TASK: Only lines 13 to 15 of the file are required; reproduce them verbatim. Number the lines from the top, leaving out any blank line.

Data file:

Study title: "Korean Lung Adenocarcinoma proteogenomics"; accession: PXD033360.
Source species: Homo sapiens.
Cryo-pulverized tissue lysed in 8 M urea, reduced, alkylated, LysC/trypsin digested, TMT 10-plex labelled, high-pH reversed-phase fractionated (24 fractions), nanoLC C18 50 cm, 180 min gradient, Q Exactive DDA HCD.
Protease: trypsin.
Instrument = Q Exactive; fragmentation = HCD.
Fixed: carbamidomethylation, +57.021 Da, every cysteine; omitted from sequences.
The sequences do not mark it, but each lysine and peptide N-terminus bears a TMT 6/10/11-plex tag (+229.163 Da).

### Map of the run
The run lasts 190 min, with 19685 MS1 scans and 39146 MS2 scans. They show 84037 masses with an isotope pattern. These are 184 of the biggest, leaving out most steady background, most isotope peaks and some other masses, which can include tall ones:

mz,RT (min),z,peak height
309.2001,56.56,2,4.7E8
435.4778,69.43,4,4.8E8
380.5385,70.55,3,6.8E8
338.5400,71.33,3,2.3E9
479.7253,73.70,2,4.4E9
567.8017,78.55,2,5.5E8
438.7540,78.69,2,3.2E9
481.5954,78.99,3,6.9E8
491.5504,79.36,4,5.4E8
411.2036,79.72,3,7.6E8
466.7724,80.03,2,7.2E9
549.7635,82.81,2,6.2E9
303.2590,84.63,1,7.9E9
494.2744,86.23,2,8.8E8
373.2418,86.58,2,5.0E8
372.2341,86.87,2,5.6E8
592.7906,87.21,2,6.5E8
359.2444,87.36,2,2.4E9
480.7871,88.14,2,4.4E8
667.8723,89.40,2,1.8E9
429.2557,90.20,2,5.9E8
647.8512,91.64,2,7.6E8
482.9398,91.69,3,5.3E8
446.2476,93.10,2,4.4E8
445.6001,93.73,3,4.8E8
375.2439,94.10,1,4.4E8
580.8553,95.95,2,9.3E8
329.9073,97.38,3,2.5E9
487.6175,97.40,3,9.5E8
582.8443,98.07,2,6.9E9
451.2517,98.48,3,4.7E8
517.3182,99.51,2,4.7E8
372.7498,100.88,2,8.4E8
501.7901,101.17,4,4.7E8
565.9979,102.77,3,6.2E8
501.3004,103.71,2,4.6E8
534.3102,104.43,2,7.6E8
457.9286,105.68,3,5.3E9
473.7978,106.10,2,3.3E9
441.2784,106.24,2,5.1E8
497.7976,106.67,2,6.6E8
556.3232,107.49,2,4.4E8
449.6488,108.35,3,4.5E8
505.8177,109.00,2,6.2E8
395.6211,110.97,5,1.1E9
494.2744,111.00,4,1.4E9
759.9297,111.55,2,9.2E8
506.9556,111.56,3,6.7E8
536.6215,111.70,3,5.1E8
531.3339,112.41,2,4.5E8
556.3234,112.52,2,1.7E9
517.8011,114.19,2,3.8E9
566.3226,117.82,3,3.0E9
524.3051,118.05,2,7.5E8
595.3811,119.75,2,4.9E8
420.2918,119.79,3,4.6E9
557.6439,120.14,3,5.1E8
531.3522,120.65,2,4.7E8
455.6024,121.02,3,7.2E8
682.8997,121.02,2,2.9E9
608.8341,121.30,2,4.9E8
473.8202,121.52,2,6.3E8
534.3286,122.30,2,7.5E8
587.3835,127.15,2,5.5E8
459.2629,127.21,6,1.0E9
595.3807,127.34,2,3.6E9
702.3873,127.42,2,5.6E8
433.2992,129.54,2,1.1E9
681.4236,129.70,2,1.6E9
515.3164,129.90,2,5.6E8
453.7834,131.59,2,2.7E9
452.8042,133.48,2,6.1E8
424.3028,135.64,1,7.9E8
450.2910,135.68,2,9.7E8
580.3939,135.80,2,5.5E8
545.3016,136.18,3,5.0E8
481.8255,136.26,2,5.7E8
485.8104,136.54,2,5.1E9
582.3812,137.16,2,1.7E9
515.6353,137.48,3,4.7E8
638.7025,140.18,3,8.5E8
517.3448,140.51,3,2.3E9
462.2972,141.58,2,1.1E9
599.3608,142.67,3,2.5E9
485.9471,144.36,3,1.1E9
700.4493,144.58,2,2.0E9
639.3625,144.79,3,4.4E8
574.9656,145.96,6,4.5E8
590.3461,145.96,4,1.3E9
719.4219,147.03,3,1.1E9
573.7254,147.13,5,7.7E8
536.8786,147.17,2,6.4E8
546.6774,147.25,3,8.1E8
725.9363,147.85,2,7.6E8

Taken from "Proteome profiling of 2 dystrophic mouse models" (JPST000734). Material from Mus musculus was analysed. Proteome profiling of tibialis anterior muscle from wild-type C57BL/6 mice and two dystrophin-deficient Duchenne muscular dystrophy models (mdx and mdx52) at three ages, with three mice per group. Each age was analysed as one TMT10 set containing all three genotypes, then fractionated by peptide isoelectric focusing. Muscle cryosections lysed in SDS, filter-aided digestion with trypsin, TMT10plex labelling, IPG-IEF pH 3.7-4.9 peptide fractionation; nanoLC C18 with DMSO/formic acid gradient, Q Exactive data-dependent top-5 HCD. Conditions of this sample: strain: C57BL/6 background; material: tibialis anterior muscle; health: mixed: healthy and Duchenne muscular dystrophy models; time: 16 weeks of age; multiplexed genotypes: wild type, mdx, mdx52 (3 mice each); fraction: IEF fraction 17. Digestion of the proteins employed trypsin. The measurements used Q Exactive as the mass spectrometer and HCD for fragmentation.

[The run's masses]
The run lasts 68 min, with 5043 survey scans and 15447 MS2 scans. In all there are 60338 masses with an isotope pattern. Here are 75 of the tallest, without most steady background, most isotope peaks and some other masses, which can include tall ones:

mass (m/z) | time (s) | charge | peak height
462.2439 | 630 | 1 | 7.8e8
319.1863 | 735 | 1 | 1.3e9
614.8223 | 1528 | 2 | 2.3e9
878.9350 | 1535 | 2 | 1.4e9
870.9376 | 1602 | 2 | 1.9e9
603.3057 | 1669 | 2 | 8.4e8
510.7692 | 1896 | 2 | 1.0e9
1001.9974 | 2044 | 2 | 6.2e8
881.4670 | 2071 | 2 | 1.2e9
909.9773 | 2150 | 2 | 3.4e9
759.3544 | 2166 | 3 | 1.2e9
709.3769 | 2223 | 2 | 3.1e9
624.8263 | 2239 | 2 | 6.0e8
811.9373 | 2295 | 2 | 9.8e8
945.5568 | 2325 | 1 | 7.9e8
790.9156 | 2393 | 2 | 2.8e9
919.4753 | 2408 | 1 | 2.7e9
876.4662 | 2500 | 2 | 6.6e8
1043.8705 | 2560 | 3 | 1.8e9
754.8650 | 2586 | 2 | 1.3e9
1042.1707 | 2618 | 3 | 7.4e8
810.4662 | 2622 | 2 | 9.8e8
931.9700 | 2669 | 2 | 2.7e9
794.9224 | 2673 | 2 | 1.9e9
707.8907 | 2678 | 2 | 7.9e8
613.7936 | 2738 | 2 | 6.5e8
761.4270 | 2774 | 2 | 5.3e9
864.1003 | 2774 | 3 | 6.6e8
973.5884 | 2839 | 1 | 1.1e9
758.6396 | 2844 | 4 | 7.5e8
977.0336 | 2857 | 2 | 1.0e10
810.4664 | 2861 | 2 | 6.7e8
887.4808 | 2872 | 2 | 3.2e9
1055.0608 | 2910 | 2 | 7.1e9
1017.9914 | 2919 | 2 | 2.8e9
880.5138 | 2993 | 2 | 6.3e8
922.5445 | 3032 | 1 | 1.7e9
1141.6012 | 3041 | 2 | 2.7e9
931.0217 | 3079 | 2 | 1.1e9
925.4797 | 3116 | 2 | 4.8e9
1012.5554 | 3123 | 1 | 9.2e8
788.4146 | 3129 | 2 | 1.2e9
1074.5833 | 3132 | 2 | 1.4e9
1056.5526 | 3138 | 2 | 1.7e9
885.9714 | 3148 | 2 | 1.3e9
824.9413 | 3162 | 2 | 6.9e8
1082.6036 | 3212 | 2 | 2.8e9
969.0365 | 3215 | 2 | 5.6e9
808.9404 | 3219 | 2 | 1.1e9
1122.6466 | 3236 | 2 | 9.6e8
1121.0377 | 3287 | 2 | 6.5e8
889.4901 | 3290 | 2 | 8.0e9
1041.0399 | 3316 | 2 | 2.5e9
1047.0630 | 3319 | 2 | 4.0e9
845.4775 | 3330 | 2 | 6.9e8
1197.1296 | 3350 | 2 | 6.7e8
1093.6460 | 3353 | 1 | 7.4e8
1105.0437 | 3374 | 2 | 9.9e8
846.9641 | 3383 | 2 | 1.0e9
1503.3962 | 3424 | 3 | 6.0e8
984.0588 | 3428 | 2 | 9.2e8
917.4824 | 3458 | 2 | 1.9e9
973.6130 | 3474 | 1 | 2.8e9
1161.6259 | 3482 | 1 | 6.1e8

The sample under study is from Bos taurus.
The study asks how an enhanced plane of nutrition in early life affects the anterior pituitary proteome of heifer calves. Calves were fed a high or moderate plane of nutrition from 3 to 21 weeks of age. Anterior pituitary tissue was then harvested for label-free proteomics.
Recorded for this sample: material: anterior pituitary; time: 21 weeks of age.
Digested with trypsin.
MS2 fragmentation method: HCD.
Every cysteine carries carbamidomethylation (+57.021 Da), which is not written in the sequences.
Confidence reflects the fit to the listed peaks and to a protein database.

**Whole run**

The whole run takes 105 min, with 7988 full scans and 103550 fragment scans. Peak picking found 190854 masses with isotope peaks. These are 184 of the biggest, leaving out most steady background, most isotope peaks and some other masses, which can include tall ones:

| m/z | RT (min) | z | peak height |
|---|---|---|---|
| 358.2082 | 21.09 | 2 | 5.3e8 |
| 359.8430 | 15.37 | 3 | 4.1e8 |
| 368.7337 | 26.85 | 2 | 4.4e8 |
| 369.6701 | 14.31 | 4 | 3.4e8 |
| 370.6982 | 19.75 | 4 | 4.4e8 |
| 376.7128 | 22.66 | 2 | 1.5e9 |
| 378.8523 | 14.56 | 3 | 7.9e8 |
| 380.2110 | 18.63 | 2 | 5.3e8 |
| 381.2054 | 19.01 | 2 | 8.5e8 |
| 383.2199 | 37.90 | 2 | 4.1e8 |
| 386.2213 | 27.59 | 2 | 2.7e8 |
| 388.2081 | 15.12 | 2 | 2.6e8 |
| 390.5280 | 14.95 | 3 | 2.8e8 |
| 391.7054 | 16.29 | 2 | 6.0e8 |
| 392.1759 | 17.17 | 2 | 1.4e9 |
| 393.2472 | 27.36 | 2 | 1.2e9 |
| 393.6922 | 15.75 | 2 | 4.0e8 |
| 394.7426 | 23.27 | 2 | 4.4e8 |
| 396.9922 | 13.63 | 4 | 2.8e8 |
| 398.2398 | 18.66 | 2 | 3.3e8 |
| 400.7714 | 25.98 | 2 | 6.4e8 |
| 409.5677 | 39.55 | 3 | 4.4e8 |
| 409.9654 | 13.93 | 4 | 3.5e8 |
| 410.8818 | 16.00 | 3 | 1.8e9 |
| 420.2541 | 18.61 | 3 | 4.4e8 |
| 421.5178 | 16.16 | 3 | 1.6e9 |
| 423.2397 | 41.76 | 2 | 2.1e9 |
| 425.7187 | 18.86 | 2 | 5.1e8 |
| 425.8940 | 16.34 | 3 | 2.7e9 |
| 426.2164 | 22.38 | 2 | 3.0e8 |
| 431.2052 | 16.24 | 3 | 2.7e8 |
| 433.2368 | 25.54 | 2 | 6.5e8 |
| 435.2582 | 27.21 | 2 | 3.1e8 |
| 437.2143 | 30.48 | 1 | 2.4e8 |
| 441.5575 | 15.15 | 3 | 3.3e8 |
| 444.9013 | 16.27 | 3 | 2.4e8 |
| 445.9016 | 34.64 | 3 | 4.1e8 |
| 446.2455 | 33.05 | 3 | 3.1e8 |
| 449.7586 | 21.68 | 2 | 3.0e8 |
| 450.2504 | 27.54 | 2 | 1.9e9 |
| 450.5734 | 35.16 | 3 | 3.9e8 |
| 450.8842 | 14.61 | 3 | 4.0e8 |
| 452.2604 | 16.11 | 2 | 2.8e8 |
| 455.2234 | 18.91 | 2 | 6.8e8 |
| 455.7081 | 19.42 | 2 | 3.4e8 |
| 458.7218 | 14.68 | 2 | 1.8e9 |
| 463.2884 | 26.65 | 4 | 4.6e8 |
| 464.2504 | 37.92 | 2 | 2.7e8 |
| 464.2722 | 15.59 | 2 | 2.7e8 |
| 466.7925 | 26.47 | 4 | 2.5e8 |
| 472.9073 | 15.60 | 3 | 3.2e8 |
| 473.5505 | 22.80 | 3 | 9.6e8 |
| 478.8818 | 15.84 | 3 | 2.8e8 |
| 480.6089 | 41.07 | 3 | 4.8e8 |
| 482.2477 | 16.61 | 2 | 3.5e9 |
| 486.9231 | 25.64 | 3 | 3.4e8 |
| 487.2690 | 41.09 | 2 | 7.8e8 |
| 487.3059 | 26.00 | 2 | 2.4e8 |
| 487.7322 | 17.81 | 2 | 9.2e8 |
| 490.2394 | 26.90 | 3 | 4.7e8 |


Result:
380.5385,70.55,3,6.8E8
338.5400,71.33,3,2.3E9
479.7253,73.70,2,4.4E9